Okay, so this may get a little personal, but I feel like reasoning through a topic that always leaves me a little perplexed: eroticism.
Poetry has a history with this subject and we’ve read a few poems that wandered into the erotic realm (Sam Sax’s “Lisp,” for example), so, I guess, this blog is as good a place as any to get down and dirty. In the other class/workshops I have been a part of whether it be fiction or CNF, the erotic was something we only acknowledged when it showed up. We never fully embraced it, it wasn’t something we actively sought to integrate, in my mind. Maybe university classes just aren’t the right forum for it. Personally, I felt a similar way. It’s just a technique that conveys a high degree of intimacy, but, in my head, always seemed to be just over the edge, never quite hitting the mark.
To be frank, I’m kind of scared to tackle erotic topics in my writing. I don’t think I’m a prude, but maybe sex has just never been something I openly discuss. I’m fascinated by it, though. I haven’t actively sought out erotic literature or poetry, but from what I have read, it feels like it falls into two camps: the explicit and the implied. The explicit is, well, explicit. The erotic becomes an image. The implied at least tries to be more subtle using clever metaphors or something equally contrived to evoke the shadows of sex (i.e. eruptions as ejaculation, flowers as vulvas, or “the little death” coming to imply an orgasm).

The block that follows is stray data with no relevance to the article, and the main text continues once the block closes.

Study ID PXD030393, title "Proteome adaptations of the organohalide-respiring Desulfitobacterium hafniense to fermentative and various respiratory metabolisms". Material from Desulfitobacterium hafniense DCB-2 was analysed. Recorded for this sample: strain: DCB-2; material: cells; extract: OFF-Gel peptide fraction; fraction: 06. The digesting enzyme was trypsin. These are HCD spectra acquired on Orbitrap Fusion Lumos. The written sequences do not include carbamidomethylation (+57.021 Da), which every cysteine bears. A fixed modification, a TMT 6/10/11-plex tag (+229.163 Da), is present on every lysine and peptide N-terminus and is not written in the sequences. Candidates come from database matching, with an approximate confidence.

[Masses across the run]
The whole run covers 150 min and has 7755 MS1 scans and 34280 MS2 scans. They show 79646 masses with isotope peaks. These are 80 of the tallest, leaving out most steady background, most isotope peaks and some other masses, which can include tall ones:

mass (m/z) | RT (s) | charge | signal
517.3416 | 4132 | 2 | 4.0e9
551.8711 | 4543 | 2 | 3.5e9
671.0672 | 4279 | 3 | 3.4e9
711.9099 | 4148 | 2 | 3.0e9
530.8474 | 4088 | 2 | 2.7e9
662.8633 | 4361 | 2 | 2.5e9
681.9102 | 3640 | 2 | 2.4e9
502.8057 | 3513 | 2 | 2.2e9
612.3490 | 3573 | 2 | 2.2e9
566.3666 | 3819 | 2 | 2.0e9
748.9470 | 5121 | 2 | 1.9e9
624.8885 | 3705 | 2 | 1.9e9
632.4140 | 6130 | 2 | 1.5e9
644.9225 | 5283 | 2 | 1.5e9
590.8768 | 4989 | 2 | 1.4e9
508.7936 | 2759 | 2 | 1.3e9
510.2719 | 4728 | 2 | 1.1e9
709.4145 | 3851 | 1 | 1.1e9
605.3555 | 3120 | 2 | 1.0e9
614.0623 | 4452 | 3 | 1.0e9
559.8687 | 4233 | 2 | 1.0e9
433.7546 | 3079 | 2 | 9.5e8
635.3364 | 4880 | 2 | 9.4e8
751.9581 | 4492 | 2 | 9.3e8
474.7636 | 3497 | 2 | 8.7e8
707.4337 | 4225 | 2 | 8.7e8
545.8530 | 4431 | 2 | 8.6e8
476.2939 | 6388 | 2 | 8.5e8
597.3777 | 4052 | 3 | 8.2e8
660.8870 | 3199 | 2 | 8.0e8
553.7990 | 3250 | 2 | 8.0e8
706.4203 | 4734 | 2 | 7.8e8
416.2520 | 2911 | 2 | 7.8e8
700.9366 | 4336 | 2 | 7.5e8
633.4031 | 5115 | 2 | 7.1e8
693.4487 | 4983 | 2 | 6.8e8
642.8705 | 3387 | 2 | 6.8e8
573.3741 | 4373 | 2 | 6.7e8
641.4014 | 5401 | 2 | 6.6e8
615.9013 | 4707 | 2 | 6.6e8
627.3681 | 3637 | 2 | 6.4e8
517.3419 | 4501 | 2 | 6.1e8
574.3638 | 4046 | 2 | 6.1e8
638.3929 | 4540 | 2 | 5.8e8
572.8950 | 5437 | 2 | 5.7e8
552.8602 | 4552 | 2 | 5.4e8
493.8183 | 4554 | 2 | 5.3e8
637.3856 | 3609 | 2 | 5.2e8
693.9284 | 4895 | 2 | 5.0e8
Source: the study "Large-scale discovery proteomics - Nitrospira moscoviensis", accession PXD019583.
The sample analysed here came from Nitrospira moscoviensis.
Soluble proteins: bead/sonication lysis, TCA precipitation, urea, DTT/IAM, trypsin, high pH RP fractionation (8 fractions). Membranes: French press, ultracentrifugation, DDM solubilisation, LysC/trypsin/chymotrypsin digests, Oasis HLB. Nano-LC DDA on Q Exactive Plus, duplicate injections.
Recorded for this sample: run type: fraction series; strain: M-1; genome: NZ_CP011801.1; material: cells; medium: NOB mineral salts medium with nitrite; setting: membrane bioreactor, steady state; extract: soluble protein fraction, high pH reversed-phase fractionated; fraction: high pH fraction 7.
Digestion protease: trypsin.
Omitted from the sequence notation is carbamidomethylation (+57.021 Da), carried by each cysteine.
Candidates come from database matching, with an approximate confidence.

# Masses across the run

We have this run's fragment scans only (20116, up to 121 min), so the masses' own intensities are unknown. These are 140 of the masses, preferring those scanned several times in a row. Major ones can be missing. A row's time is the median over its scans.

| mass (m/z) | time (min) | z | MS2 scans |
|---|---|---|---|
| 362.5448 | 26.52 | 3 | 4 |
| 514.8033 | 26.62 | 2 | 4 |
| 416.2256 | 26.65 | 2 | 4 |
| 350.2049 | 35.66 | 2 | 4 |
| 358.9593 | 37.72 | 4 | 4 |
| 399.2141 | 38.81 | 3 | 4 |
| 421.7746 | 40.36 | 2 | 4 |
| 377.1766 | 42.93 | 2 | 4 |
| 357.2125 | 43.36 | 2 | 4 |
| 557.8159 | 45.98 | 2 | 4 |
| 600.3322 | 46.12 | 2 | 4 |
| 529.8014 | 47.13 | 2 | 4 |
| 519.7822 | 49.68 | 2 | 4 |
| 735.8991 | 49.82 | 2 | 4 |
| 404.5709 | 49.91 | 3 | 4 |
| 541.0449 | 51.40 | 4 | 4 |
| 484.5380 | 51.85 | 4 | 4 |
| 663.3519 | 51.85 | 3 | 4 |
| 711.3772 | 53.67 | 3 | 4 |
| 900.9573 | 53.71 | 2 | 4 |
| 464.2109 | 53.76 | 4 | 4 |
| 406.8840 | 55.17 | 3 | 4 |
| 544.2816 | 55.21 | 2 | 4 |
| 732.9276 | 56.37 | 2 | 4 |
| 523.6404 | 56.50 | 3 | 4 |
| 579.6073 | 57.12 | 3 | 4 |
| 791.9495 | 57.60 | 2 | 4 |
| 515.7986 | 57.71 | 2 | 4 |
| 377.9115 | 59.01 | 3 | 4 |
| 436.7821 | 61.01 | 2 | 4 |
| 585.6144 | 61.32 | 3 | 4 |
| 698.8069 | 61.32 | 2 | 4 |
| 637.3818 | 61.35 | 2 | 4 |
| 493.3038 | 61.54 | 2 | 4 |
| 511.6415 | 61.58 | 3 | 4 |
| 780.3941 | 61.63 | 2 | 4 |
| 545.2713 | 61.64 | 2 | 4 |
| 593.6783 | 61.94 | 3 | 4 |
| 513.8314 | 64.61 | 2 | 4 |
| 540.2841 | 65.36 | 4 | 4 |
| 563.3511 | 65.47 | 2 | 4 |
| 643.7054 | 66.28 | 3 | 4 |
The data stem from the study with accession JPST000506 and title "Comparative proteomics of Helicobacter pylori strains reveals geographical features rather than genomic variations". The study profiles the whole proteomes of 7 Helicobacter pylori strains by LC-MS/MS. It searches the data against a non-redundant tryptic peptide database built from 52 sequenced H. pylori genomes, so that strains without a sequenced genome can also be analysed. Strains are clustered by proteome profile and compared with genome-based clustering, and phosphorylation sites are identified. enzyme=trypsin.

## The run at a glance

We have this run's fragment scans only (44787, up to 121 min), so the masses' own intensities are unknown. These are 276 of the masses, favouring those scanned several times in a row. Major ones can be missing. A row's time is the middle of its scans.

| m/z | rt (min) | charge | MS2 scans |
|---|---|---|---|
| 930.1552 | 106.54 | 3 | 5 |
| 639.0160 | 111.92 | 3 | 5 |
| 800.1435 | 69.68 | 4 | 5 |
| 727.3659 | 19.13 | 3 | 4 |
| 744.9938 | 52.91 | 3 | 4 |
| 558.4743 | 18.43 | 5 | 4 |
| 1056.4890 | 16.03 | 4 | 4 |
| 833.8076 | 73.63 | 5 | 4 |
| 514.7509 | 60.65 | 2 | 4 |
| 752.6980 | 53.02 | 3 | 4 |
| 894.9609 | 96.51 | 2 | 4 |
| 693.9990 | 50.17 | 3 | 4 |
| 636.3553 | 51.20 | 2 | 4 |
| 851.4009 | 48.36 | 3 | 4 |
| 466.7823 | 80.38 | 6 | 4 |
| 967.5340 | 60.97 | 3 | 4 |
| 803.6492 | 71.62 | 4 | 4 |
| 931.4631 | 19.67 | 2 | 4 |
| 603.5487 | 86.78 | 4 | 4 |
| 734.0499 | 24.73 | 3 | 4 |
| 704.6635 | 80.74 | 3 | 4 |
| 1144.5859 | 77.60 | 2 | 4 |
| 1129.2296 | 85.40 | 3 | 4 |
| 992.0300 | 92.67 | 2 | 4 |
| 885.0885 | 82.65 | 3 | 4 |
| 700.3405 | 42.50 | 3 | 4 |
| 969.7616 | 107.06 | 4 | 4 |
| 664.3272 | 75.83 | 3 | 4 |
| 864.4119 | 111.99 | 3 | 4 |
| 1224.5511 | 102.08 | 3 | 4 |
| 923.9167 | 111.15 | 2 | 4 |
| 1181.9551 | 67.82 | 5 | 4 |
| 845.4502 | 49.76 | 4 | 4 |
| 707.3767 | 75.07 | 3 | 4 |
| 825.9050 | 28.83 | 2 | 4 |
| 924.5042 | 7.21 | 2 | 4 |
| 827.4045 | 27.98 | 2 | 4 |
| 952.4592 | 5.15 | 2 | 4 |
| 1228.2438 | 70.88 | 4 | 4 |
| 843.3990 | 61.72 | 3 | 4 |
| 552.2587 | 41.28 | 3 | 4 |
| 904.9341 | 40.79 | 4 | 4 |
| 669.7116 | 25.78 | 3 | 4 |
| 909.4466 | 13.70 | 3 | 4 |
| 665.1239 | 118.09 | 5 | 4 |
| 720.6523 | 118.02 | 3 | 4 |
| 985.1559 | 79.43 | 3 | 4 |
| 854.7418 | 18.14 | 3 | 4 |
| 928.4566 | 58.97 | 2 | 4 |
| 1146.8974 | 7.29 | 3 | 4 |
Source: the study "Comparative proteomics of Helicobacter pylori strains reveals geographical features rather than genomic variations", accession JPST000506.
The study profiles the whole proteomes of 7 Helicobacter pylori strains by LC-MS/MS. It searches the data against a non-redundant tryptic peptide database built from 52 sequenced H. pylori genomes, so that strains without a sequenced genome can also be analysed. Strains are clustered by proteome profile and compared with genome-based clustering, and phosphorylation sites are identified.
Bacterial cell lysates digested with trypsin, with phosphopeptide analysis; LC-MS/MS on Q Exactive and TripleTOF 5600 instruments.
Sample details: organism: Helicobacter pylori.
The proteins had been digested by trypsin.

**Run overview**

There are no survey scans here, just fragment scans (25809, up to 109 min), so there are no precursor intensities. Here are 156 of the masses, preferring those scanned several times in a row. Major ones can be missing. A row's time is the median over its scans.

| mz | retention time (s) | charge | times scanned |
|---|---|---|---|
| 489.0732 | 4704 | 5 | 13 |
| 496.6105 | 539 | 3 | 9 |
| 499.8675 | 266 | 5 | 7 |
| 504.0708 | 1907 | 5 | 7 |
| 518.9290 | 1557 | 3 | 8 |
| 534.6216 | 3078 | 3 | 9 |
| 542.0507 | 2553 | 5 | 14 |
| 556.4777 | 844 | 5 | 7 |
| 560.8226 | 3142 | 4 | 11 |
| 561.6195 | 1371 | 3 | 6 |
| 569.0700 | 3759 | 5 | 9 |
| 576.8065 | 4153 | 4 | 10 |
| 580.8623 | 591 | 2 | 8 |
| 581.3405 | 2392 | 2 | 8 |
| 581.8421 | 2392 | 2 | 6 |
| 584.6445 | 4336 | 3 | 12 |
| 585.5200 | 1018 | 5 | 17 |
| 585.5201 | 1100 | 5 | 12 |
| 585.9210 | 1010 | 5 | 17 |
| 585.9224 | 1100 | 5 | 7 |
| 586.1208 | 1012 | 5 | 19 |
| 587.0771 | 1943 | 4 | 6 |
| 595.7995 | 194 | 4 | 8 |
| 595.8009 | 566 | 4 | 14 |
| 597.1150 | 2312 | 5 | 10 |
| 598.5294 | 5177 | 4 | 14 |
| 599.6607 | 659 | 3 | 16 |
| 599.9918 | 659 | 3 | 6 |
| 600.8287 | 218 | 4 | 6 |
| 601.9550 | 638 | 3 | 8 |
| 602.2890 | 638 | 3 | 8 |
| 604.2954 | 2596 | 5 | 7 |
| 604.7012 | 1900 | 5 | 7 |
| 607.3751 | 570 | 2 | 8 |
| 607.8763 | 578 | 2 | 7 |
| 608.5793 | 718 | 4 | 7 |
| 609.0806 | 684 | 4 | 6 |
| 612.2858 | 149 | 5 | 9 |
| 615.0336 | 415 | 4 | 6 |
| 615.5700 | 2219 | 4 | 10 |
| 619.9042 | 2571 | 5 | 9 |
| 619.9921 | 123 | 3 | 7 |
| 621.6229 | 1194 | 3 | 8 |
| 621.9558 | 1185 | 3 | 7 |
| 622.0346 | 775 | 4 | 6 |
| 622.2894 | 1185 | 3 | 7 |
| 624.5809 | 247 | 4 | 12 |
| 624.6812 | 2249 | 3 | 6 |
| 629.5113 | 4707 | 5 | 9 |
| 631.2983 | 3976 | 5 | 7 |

For some reason, I resent both of these approaches. The explicit approach is powerful in stirring the physicality, but it makes me pull away from the speaker/narrator/I. I agreed to consort with your mind, not your body, I find myself thinking. It’s not that it’s vulgar or forced; it’s just forceful.
The implied sexual innuendos feel like they don’t have the courage to bring the image to completion (I know I’m doing the very thing I’m rebuking, but how could I not). The physical and pointedly emotional is left in some ethereal state without delineating the nuances its playing on, something I just don’t find satisfying.
Boy, am I hard to please. But, miraculously, I think “Lisp” was excellent. The reason why, I believe is the fact that the erotic in that poem is a symptom of the wider context. The poem is about the speakers identity, of which his lisp and his sexuality are inextricably linked, specifically in an orally fixated way. We engage with his identity. There’s a logic. If the sex is extraneous, like anything so personal really, it can’t possibly hold any weight for an outside observer. Without the logic (I’m gonna do it again) it just comes off as masturbatory, only serving to engage the writer. But I do need a bigger sample size.
Maybe I’m wrong, though. Perhaps, the erotic can equally create distance as it does intimacy. I’ve accepted that a relationship between reader and writer is fundamental to writing in general, but maybe I just have to accept a personal core tenet may not always be tenable. Sax may be confronting and barring people just as much as he welcomes them in.
Sex isn’t that special. The erotic is a tool and technique like anything else, probably.
Thanks for reading.